Last year, when Dan Rather was shown the door by longtime employer CBS, it was seen by many as an unfortunate end to a long and distinguished journalism career. Documents that Rather said proved President Bush had received preferential treatment during his time in the Texas Air National Guard were shown to be bogus. The fallout tarnished Rather's reputation as a network news anchor but raised his allure as a loose-cannon commentator.
Rather was soon making the rounds of cable news talk shows such as "Real Time With Bill Maher" and "The Daily Show With Jon Stewart," and he raised his hipness factor by coming off as a smart loner who mouthed off and got kicked out of class.
But with his recent $70-million lawsuit against CBS, the backlash factor may have kicked in.
In an article written on the eve of Rather's last CBS newscast, Sara B. Miller and Alexandra Marks in the Christian Science Monitor wrote, "While some say events of the past half-year will forever mar his credibility, many others say his place in the journalistic history will be as the ultimate reporter."
Despite once puking on the news anchor, blogger Sally Swift wrote, "Dan Rather has made an enormous contribution to CBS and to the news business in general. In spite of his monumental Memogate mistake, he's had a long and distinguished career. As much as I wasn't too fond of him personally, I do hate to see CBS upchuck all over him."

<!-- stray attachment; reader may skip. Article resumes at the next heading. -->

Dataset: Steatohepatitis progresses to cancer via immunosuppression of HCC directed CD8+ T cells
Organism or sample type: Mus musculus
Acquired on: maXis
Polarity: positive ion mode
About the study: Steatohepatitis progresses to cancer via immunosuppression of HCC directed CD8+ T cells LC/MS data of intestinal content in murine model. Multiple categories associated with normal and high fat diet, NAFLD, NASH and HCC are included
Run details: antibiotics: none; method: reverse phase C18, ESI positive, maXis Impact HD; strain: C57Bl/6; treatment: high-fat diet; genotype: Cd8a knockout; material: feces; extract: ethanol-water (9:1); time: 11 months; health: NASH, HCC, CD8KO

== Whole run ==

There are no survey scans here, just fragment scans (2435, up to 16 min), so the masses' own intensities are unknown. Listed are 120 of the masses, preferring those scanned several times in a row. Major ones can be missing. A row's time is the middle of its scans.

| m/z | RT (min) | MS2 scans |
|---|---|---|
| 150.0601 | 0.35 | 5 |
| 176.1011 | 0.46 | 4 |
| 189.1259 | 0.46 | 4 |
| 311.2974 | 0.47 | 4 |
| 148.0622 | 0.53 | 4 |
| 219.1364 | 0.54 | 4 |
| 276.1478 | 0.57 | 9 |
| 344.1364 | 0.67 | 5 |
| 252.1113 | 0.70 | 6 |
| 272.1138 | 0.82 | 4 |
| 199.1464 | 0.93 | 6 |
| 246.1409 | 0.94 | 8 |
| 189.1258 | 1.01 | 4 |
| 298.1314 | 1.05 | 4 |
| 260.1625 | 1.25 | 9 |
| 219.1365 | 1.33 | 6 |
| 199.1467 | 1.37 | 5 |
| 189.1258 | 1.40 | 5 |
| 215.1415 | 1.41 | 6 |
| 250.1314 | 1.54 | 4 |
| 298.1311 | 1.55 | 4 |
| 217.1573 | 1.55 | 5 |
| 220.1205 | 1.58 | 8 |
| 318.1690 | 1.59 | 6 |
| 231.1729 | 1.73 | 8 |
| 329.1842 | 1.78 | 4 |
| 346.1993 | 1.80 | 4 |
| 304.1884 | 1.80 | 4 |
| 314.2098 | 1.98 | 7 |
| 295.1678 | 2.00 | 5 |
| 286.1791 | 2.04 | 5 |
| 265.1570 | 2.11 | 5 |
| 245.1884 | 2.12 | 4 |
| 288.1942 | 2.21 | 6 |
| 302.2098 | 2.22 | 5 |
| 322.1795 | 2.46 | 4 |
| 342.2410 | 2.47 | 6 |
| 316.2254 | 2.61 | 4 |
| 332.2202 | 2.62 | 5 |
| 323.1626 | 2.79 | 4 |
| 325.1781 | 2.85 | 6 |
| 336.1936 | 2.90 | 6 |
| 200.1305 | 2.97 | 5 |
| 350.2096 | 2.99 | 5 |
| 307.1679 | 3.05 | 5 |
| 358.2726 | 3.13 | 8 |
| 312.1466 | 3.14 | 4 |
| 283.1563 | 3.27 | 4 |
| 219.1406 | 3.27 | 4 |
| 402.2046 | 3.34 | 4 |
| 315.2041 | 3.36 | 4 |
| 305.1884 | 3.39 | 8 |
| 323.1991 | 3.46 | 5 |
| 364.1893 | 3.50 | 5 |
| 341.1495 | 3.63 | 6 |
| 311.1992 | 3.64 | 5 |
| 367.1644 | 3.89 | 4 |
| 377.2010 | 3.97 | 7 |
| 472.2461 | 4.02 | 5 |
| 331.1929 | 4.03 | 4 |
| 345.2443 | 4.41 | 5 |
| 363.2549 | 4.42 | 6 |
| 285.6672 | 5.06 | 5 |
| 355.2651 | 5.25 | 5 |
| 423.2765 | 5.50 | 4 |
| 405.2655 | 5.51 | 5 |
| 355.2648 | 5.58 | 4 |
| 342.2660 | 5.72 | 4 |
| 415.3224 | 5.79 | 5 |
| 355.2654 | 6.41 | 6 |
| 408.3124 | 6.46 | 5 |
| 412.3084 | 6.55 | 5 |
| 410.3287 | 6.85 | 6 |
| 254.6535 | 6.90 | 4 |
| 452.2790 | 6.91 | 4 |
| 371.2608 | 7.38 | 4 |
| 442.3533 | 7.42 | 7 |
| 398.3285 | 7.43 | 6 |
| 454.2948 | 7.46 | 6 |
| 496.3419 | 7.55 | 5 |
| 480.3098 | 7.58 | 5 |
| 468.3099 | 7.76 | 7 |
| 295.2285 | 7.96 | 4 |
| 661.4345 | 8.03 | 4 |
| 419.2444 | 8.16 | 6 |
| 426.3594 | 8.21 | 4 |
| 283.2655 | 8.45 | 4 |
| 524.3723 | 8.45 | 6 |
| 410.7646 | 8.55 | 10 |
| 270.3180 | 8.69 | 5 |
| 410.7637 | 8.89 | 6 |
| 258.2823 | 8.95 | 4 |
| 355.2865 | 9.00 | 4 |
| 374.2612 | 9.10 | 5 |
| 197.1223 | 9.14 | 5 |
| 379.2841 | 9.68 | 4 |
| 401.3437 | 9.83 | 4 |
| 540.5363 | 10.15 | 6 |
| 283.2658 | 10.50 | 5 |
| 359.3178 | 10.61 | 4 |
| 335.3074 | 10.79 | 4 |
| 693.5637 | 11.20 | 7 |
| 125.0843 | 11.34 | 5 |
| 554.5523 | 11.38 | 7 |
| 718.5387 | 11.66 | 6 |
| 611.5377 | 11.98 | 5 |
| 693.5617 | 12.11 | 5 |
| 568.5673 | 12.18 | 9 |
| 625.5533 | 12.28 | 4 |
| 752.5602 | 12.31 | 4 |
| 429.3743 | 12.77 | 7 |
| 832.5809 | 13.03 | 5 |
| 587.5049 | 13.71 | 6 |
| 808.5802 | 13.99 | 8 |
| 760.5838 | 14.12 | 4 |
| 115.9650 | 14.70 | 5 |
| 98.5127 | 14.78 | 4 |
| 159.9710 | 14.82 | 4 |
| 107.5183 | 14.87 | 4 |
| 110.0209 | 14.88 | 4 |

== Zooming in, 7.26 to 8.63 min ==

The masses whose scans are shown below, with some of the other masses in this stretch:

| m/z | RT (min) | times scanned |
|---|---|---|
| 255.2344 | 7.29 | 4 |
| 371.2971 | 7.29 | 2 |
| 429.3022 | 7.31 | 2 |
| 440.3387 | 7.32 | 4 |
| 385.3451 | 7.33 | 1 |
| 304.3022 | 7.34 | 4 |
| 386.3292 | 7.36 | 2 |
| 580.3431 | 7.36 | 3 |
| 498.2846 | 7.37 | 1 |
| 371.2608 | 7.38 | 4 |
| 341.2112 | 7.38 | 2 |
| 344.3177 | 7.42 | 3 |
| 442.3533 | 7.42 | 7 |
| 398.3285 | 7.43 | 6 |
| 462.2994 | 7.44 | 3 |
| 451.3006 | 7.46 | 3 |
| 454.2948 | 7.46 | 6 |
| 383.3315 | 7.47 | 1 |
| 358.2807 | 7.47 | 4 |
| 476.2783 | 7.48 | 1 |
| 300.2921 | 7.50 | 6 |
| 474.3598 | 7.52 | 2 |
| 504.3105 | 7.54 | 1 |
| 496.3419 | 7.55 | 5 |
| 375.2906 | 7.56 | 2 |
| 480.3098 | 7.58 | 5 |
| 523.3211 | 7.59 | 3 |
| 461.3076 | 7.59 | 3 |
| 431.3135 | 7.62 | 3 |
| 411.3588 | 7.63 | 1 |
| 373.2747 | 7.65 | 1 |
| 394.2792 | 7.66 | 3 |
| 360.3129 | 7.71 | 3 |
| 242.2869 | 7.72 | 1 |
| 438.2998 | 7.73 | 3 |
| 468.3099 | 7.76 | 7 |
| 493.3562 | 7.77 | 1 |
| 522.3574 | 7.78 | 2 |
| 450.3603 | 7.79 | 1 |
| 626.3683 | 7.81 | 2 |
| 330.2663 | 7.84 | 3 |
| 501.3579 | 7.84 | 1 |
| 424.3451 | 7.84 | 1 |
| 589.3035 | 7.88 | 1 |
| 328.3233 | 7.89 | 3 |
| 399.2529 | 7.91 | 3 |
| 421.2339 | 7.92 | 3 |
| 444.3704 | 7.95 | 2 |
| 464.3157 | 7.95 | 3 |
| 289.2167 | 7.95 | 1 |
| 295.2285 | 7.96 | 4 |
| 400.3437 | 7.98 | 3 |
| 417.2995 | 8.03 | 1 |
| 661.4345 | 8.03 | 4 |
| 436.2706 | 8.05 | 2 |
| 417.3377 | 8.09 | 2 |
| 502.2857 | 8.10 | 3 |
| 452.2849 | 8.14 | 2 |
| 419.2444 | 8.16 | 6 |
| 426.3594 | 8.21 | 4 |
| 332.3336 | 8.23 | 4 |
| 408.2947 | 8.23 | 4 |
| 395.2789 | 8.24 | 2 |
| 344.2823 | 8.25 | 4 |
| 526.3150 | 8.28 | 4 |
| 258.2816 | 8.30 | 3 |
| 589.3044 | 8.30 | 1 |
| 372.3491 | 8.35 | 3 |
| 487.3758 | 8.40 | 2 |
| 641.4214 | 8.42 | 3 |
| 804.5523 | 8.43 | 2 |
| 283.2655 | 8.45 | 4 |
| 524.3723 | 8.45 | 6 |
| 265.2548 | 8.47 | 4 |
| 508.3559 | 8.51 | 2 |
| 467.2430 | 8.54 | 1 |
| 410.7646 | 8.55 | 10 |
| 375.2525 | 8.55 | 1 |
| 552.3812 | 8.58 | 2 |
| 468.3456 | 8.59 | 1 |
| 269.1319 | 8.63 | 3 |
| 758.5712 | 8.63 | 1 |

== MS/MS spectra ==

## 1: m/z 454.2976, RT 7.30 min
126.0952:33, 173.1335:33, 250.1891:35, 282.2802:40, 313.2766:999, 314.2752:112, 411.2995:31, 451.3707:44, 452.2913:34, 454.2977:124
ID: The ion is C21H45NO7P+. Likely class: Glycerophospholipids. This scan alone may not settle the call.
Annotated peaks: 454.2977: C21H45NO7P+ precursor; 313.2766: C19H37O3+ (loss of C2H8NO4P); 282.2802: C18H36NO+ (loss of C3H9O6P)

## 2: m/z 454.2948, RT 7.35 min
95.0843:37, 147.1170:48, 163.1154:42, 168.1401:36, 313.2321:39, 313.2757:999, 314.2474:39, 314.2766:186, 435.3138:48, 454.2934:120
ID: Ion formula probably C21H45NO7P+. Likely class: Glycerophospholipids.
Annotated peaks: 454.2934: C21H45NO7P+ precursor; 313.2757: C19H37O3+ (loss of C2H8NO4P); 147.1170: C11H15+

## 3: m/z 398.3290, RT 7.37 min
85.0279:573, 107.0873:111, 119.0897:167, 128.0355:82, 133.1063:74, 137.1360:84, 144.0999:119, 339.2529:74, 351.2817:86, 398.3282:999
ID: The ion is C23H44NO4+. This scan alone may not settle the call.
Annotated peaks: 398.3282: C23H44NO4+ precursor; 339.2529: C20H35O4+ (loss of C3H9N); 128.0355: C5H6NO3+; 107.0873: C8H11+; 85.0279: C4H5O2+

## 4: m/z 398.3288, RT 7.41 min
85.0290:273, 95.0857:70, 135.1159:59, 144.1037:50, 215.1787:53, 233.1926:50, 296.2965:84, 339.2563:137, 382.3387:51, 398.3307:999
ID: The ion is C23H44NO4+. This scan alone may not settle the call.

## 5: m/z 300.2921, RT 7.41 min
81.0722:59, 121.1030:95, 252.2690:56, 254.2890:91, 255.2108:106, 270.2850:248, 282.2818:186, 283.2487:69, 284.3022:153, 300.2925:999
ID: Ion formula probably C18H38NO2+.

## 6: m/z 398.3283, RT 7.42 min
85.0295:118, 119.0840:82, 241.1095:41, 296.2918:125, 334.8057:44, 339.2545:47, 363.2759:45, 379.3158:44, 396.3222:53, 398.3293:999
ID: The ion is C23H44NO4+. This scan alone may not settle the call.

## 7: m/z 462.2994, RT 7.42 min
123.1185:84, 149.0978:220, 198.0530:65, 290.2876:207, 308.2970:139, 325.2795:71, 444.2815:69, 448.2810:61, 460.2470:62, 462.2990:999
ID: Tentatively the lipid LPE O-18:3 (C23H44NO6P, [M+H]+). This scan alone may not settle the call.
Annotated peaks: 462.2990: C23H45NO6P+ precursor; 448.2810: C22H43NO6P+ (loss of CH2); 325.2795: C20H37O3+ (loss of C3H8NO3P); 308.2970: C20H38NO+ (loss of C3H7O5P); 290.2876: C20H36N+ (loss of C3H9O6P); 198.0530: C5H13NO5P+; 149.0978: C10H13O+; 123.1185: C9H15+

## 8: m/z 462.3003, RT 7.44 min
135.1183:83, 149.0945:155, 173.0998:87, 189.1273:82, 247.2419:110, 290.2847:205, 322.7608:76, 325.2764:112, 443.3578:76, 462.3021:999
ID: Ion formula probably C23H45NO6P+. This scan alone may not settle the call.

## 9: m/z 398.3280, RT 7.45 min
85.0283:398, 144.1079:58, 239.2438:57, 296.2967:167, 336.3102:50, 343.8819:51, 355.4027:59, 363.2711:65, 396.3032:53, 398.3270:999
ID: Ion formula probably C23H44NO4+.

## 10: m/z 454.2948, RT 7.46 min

Robert K. Blechman wrote at Blogcritics.org, "It is ironic, though not unexpected that, in being pilloried by the CBS brass, Rather has followed the path of the hero (see Joseph Campbell) and now returns to tilt at the corporate windmill."
After Rather filed his lawsuit against CBS, he went on CNN's "Larry King Live" to explain his reasoning. His appearance angered many.
As The Times' wrote, "It's a somber thing to see the ruined house that Murrow built now reduced to a shabby backdrop for the last act in the ego theater of Dan Rather."
And the TV critic picked apart Rather's appearance on King, saying, "Whether his cause, and case, is just or not, you'd think a man with as many years in front of the camera could do a little better than that."
The cold, hard facts:
HDNet, where Rather works now, may be forward-thinking, but it's still not as widely viewed as CBS. The station, which broadcasts only to high-definition TVs, boasted in July of leading all other HD channels with a weekday average of 6.1% of the audience.
The "CBS Evening News" has lost viewers at an alarming rate since Rather left. In May, the show fell to an all-time low viewership.Copyright © 2014, Los Angeles Times